‘Where am I?’ becomes ‘Here I am!’ with Apple iBeacon technology
Apple’s iBeacon location sensing technology, based on the Bluetooth radio in your iPhone, promises to personalize the world around you. For users, this increasingly popular technology changes the question of “Where am I?” into the announcement “Here I am!”
An iBeacon is a Bluetooth Low Energy radio that broadcasts a signal in a given area, say the doorway to a clothing or grocery store. Your iPhone – if it has Bluetooth 4.0, and the radio is turned on, and iOS notifications and location services are active – can detect that signal and query the beacon. The beacon uses radio signal strength to figure out the phone’s location and can share that with iOS. Your phone shows an invitation from the beacon to enable something like “in-store notifications,” which involves sharing your Bluetooth-determined location.
If you accept, your phone downloads an app – over a Wi-Fi or cellular link – and the store can then send you stuff, such as coupons or special offers, or provide services such as buying advice, product ratings, or an updated loyalty card, as you move within range of different beacons throughout the store.
By itself, an iBeacon can’t track you. Its job is to create a kind of electronic tripwire that sets up a connection through your iPhone between you and a backend server of some kind. Only then, can “the system” see where you are, deduce something about your interests, and present information tailored to you and your position.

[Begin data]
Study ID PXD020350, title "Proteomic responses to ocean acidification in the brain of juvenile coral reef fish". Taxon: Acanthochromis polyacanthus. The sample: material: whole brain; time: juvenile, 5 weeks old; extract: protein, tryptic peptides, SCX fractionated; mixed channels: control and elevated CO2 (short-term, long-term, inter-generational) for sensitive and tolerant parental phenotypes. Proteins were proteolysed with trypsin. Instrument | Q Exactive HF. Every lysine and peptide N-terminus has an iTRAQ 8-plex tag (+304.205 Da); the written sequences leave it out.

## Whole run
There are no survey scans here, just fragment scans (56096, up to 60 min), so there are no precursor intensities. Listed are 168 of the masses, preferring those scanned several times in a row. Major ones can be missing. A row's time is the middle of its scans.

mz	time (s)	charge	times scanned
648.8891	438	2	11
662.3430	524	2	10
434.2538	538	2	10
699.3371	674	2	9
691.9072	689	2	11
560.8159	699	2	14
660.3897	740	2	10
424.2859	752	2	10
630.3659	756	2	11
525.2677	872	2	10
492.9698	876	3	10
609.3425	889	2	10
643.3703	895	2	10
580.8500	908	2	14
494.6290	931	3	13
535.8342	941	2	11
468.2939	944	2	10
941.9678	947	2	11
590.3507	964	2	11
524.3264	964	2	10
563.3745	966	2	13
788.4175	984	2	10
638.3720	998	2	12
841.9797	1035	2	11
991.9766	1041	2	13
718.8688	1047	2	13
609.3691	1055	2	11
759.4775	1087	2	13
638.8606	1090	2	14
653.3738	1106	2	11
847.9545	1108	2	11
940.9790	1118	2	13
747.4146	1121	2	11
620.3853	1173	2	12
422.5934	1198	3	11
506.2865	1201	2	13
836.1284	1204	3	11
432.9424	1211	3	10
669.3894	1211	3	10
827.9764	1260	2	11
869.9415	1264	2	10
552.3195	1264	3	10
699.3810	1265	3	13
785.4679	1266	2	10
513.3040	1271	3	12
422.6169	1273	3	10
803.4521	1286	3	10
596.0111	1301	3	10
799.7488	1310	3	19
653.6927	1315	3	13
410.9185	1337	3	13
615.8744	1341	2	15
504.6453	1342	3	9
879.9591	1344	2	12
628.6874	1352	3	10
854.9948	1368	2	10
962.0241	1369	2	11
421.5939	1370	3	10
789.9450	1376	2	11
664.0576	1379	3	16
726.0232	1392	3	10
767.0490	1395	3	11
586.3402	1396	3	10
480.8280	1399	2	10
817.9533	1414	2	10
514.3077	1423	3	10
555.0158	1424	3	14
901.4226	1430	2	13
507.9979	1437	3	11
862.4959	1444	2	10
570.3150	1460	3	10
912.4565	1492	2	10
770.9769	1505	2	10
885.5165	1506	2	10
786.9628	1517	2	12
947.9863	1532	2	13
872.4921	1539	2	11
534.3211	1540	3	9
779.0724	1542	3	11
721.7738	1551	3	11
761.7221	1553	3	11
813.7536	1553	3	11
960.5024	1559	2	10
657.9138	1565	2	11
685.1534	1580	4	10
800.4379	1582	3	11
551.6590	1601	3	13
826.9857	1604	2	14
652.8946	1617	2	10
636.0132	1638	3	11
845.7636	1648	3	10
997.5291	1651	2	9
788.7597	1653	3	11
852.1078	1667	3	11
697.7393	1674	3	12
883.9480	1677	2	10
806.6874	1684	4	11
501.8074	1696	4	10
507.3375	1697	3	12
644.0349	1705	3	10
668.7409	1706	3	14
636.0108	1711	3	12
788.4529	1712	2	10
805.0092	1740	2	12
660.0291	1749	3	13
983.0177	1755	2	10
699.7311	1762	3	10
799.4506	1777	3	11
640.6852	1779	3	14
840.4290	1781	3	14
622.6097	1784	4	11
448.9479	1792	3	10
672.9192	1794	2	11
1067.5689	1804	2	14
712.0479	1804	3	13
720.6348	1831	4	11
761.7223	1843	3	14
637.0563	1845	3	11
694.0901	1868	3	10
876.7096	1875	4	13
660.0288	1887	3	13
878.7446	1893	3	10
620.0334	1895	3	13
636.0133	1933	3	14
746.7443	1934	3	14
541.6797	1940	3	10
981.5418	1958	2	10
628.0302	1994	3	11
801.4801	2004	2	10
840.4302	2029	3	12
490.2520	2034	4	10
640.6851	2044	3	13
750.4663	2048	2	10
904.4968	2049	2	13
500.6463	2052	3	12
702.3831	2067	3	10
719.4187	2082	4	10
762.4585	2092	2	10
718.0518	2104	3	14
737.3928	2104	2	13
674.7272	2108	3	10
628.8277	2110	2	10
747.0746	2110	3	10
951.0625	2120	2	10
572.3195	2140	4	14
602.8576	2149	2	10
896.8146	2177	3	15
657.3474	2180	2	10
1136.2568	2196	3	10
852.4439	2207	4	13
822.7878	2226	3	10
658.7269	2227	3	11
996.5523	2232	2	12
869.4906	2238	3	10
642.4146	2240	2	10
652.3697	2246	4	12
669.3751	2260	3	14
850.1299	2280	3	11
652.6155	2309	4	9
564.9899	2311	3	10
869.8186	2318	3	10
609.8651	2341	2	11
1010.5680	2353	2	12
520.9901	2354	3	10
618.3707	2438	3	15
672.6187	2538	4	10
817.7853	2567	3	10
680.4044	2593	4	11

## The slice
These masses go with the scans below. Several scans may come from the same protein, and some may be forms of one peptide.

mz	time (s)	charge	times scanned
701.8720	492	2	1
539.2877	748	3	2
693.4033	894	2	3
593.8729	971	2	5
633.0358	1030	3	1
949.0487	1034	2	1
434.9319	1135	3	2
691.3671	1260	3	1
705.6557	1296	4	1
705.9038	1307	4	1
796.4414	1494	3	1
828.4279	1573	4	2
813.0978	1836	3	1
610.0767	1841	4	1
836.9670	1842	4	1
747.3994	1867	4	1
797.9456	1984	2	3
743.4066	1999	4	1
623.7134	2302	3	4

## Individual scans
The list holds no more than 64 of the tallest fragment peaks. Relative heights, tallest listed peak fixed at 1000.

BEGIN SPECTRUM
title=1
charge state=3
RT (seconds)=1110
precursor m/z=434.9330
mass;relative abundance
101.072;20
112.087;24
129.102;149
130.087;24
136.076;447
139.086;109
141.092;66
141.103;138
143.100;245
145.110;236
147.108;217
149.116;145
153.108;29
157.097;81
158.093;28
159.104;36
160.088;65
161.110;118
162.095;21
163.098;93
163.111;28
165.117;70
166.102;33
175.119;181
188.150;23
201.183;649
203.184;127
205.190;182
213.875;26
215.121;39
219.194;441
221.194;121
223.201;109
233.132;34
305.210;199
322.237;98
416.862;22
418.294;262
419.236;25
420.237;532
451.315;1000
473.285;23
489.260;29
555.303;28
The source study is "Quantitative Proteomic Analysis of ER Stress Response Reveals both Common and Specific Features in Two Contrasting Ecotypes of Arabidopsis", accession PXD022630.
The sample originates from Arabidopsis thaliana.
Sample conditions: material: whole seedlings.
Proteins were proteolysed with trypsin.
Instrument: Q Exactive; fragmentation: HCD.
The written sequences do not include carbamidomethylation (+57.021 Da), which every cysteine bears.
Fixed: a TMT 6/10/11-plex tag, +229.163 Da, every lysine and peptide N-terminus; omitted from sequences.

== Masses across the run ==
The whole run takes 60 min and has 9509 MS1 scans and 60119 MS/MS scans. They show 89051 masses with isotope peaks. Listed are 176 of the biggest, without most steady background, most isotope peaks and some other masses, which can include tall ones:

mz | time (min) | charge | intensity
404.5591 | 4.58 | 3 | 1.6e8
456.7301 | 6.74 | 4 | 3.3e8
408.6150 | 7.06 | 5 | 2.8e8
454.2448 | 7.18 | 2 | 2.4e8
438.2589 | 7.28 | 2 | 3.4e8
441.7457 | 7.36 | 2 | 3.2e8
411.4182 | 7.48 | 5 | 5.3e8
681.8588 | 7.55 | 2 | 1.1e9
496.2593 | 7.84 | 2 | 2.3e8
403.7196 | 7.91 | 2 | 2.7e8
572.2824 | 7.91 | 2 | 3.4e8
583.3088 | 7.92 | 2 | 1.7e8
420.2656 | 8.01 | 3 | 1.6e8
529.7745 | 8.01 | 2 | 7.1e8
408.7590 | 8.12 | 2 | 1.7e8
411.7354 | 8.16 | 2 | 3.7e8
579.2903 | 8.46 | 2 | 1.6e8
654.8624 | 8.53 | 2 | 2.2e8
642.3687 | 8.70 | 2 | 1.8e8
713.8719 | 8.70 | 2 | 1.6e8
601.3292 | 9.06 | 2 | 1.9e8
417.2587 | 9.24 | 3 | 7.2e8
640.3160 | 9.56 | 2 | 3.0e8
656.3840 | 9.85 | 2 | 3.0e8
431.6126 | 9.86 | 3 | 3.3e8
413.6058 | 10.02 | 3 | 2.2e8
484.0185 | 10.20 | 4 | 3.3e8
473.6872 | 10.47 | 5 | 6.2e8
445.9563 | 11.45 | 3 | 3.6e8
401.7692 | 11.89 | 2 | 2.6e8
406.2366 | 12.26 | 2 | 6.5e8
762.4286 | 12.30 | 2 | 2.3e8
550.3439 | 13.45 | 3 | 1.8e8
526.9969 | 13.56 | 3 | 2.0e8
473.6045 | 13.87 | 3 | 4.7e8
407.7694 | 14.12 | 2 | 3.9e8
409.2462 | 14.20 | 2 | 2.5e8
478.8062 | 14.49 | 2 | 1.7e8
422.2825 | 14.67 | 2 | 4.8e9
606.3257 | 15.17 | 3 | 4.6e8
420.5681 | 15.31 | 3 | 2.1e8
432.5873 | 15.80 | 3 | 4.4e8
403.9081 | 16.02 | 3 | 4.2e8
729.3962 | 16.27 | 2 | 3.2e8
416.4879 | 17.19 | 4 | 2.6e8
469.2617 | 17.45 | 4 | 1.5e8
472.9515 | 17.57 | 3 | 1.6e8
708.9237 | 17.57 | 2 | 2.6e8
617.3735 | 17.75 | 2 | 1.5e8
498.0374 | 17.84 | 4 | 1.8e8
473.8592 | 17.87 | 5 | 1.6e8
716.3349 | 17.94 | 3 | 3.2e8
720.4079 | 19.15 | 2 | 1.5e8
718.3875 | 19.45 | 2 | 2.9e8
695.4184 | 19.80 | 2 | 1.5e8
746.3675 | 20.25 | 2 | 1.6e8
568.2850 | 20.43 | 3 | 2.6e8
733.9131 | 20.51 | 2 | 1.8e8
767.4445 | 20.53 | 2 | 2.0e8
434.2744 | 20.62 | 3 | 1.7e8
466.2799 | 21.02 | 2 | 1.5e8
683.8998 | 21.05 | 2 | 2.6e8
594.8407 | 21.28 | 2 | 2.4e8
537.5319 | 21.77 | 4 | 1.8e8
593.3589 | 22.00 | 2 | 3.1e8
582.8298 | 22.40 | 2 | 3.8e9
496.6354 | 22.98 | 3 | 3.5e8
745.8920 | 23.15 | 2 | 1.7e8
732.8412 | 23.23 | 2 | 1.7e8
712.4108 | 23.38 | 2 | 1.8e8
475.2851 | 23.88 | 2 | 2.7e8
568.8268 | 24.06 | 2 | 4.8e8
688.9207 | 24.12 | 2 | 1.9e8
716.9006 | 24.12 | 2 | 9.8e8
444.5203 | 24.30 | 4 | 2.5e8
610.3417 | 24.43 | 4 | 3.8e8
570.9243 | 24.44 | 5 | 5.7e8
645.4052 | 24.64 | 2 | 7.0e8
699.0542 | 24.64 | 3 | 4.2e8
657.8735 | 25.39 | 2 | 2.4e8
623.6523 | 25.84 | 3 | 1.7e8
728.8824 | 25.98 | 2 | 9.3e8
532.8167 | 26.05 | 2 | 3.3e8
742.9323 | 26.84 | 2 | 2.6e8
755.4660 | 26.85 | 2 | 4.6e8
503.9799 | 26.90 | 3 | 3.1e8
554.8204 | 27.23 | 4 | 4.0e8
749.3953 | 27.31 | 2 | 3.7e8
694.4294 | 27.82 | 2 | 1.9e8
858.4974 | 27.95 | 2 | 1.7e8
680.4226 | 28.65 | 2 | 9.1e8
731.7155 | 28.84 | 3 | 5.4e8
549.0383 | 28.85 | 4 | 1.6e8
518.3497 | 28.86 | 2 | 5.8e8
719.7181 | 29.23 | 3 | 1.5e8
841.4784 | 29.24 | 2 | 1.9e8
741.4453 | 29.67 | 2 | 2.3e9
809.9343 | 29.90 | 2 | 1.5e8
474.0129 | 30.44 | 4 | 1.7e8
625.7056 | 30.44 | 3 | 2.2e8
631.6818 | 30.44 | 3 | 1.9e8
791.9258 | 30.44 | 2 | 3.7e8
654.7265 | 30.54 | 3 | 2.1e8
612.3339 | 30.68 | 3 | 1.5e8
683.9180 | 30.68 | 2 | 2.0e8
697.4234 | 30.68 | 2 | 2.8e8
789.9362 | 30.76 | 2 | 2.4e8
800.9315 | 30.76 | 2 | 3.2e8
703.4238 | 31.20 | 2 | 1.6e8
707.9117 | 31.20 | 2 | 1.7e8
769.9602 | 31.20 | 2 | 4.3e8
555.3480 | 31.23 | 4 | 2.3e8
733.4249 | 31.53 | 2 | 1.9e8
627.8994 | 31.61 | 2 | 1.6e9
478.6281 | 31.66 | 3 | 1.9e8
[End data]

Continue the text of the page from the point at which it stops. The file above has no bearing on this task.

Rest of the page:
Apple itself uses iBeacon in its own retail stores [see photo, above]. Customers walk into the store past an iBeacon, receive a notification to enable “in-store notifications” and if they agree, are then digitally greeted with a dashboard for that store’s location. The NFL used iBeacons at its recent “Super Bowl Boulevard” festivities along Broadway in Times Square. Later this year 20 major league baseball stadiums will feature iBeacon deployments.
But the same technology is capable of supporting more advanced services in the future, including mobile payments. Apple, long criticized for not making use of distance-challenged Near Field Communications (NFC) chips in its phones for a mobile wallet application, is now seen by some as using iBeacon as part of a Bluetooth-based alternative to NFC.
Mashable’s Lance Ulanoff gives a clear account of his recent iBeacon experience at Apple’s Grand Central Store in New York City.
Here’s how he describes the purchase he made there, using his iPhone and the EasyPay system: “We started by using the iPhone to scan the product barcode and then we had to enter our Apple ID, pretty much the way we would for any online Apple purchase [using the credit card data on file with one’s Apple account]. The one key difference was that this transaction ended with a digital receipt, one that we could show to a clerk if anyone stopped us on the way out.”
He draws an important conclusion: “With iBeacon and Bluetooth LE, Apple may have created a far more palatable and more passive way of paying digitally, especially since it relies on a payment method iOS customers already know.”